Damned if you do, damned if you don’t .

  45. struth

    . Still waiting for that 50% price drop! Even if it comes we are still in front.

    How does that work?
    A fifty percent drop in the value of your property (remember, it could even be more).
    Your mortgage doesn’t change.

  46. If I get together with a mate, pool our money to buy a house, we’re both responsible. If it all goes well, we both benefit. If it goes arse over tit, we both lose.

    No different with banks as far as I’m concerned. If it goes arse over tit, both should suffer. Both made joint decisions.
    Especially so with credit cards I reckon. It’s OK for banks to push credit on people, it’s OK for people to accept them. Their decision, they live by it.
    But when it all goes sour, the people go (up to) bankruptcy, the bank often still comes out ahead.
    Joint decision, joint responsibility.

  47. Squirrel

    Continued availability of the federal government “guarantee” (albeit limited) of bank account deposits should be made conditional upon the banks winding back, and phasing out over a nunber of years, their dependence on foreign borrowings.

    That would take further heat out of a ridiculously over-priced property sector and reduce a dangerous risk to the federal government balance sheet. To the extent that it forced the banks to offer higher deposit interest rates, there would be a spin-off benefit to the federal government in higher income tax receipts and reduced eligibility for means-tested pensions and benefits.

  48. Speedbox

    Continued availability of the federal government “guarantee” (albeit limited) of bank account deposits should be made conditional upon the banks winding back, and phasing out over a nunber of years, their dependence on foreign borrowings.

    The Government guarantee on deposits is not to help the banks per se and does not need to be linked to their borrowing source. The guarantee scheme is to placate you and I that our deposit is safe (laugh, I near shit myself). Anyway, to restrict our banks to on-shore borrowing would slam the brakes on every sector including business. The resultant financial collapse would see us trading shiny beads for a loaf of bread.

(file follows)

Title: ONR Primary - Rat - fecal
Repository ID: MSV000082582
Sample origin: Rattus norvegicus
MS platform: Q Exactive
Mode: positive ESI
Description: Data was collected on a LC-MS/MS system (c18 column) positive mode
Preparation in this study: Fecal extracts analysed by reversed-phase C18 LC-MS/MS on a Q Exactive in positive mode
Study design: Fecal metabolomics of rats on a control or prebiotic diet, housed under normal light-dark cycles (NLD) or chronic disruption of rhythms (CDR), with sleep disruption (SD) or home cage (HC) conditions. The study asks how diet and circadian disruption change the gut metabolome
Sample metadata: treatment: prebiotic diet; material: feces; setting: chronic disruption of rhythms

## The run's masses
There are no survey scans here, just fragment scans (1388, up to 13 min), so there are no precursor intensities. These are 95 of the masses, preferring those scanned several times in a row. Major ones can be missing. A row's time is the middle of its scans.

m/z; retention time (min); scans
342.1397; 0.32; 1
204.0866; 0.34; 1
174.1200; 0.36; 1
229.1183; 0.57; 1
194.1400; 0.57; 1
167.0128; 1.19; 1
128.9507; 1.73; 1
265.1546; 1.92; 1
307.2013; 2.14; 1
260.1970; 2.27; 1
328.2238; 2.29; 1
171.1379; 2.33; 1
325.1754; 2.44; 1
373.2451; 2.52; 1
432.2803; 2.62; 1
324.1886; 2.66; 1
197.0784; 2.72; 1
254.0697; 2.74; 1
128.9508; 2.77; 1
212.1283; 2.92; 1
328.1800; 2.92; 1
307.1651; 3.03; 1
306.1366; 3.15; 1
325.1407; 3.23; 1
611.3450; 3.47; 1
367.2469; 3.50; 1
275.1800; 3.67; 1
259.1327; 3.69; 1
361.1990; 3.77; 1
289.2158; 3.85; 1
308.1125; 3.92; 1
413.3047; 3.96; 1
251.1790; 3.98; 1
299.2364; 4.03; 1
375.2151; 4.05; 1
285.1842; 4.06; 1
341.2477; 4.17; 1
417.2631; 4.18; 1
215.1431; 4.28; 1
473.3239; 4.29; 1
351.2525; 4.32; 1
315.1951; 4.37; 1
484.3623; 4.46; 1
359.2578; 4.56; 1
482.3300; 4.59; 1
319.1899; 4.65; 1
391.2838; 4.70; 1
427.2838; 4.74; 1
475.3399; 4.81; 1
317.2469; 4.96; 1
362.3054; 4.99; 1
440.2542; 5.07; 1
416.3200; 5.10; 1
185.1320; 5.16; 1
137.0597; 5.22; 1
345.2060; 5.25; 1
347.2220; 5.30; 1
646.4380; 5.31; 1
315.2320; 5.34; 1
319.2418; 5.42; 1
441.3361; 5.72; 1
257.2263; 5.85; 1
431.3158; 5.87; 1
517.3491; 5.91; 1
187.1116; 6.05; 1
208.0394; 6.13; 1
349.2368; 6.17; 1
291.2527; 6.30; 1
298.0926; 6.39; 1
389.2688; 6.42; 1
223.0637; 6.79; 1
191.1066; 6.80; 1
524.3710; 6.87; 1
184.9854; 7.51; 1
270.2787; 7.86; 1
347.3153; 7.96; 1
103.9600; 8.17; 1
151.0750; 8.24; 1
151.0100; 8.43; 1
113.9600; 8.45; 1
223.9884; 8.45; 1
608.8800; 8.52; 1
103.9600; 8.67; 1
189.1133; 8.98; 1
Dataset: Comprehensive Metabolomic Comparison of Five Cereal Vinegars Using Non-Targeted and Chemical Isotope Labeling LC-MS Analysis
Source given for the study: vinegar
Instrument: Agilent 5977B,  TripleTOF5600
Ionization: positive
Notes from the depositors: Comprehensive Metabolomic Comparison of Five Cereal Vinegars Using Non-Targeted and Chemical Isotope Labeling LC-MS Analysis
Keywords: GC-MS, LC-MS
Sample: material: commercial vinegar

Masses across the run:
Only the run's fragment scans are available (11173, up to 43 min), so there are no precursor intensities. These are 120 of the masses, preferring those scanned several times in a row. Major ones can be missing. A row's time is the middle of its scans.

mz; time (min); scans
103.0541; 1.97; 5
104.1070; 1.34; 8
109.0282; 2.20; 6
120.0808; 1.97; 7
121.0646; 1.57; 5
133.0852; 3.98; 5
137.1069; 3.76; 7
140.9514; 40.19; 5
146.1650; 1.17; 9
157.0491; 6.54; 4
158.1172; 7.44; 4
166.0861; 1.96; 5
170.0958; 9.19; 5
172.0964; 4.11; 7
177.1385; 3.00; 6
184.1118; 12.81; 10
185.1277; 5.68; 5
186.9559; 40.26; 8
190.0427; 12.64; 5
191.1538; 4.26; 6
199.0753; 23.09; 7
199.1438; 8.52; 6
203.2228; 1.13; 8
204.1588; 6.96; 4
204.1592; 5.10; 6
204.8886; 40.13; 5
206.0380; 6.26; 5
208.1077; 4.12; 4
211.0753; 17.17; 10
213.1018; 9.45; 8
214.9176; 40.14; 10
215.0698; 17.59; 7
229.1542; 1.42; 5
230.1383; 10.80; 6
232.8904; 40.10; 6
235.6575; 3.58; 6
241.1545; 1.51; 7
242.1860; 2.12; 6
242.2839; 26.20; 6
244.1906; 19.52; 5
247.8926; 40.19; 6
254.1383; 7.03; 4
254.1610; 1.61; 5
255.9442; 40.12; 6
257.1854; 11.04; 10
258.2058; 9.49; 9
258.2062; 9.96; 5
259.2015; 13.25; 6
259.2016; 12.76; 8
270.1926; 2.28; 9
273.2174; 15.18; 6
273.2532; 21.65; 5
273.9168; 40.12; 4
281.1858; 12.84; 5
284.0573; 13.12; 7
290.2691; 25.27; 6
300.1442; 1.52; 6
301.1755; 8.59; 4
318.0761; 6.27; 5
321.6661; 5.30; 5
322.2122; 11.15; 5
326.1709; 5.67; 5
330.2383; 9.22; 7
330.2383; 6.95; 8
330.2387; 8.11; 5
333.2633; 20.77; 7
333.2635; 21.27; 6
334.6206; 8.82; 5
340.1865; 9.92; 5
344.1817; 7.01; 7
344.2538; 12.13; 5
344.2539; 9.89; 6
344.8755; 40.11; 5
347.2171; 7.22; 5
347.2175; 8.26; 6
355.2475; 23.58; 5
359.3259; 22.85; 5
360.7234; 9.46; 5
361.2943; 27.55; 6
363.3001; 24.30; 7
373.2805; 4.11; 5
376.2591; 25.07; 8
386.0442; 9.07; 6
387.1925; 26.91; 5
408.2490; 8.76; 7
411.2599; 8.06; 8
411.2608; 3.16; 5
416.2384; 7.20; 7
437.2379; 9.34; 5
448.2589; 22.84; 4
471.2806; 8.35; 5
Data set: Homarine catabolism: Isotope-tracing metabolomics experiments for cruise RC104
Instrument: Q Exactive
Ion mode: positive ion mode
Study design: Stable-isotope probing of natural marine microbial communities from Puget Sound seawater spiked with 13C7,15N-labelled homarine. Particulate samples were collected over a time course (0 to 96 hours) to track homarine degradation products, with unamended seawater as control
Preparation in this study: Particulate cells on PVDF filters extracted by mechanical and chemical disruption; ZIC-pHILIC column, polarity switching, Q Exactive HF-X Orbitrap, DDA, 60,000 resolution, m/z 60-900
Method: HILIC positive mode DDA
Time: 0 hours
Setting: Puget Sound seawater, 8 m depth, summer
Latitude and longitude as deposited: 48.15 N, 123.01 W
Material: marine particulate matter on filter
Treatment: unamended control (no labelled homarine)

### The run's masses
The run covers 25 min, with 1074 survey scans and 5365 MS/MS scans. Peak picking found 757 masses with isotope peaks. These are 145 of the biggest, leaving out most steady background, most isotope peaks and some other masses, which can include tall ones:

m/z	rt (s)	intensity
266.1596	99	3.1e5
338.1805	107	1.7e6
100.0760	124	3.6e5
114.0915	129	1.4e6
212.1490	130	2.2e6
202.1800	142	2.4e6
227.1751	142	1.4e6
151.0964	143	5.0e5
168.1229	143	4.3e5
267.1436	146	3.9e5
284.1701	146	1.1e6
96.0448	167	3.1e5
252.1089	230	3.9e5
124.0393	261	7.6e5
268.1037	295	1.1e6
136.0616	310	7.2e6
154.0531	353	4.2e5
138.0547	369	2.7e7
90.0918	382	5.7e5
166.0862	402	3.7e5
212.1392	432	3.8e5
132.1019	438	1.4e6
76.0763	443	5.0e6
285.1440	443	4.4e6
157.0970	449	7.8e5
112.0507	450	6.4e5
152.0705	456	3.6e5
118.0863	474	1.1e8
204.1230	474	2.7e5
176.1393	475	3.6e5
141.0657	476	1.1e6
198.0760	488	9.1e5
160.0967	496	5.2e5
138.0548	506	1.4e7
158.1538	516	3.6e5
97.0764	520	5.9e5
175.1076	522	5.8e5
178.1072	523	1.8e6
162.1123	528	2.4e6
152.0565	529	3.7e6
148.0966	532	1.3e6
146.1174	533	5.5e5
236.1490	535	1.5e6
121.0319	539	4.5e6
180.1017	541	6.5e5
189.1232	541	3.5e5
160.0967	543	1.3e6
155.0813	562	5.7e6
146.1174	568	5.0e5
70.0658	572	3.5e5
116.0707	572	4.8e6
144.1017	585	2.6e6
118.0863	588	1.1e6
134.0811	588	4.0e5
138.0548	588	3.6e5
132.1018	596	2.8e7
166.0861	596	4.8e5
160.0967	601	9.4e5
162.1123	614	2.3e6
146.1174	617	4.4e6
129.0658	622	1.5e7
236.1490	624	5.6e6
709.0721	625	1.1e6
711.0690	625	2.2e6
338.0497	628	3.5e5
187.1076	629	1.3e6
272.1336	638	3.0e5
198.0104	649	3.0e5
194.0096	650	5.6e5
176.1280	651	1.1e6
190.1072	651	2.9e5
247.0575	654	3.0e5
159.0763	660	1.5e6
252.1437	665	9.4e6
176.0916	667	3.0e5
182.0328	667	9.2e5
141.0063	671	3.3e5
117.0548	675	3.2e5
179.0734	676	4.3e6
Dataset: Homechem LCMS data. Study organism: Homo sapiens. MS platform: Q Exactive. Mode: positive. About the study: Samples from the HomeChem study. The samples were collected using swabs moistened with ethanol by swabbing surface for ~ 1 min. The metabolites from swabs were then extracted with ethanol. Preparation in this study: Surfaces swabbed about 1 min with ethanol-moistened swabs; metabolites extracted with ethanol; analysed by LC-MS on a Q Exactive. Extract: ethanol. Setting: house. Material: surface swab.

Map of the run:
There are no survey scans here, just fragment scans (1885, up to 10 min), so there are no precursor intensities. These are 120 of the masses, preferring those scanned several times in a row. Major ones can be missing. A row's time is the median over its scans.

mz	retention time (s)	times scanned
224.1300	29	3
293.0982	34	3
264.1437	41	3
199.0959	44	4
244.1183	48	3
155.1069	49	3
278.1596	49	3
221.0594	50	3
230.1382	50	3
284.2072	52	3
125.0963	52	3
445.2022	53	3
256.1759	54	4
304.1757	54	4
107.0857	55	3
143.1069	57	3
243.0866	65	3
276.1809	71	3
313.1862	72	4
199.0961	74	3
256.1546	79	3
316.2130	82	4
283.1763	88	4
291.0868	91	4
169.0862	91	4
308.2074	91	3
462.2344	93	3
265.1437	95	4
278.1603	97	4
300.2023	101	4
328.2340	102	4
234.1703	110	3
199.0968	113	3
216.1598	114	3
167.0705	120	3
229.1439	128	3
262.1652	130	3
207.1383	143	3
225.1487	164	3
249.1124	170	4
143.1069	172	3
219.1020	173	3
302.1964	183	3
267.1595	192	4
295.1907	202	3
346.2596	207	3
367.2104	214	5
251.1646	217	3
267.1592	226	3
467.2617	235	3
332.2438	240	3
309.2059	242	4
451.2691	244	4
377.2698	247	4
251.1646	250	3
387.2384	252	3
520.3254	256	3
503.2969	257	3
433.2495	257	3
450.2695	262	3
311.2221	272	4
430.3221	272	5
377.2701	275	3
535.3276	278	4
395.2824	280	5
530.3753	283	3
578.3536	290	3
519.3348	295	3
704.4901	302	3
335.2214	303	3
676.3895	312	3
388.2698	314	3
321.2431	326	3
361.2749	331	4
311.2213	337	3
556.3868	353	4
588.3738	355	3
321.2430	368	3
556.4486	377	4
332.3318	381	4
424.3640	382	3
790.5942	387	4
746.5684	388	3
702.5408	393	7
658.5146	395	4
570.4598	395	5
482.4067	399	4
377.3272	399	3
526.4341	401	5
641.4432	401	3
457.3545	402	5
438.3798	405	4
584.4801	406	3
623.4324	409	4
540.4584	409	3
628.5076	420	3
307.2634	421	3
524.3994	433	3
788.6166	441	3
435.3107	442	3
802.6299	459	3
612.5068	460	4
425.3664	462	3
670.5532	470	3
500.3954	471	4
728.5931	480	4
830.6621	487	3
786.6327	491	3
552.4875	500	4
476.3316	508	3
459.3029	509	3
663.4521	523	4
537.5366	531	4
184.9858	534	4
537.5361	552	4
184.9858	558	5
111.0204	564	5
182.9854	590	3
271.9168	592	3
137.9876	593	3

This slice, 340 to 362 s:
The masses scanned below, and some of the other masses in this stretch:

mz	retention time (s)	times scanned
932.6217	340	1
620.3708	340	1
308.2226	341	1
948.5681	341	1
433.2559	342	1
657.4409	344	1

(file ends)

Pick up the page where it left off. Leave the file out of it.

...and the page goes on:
49. Norman Church

    Housing affordability is a complex problem that has never been addressed seriously (and that includes you, Bill Shorten, with your lazy tax grab around negative gearing).

    However, anybody who wishes to see a 50% collapse in property prices is wishing for an economic catastrophe that would destroy the economy and the lives of millions of Australians.

    People need to be careful what they wish for. Millennials thinking that a huge property crash is the solution to their property ambitions will find it hard to take advantage of lower property prices without a job.

  50. W Hogg

    One assumes anyone who has 11 properties
    – didn’t buy them all last week
    – has made a reasonable amount of money

    This should be great news – 11 families have been provided with rental housing, and the Senior Labor Figure has one more “millionaire” retiree to gouge his intended transfers to corrupt yoonyuns. The bank might even get repaid. If they don’t, it’s self-punishing; a bank that makes a dud loan loses their money.

    I really don’t get it. If it was a free country, the bank would make lots of good loans and a few bad ones. If the loans were poorly judged, that’s why we pay teams of bureaucrats at APRA with almost infinite power to take over the bank if necessary. But this seems to be presented as a consumer protection issue – the old bag shouldn’t have been ALLOWED to become a millionaire through “asset-based lending.” WTF should banks not be allowed to do asset-backed lending if they feel that the risk is sufficiently well covered?

  51. Ƶĩppʯ (ȊꞪꞨV)

    If there’s one thing I have learnt in all my years is never ever trust a banker. HAving seen first hand what bankers have done to people I know in business I have no sympathy for banks.

  52. waving not drowning

    Dear retired general,

    Your recommendations for the good life (in the penultimate paragraph) are well received.

    I want you to know that they have been incorporated in a letter to my eldest grandchild (about to turn 7) — in a sense, written to the man he will become.

    We all have influence beyond our knowing.

  53. Paridell

    Struth, if the price of Spring is coming‘s house dropped by 50%, he would still be ahead if its value had increased by more than that amount since he bought it. This is a very familiar scenario where I live. Prices would have to fall by around 90% to get back to what we paid for our house (in 1984).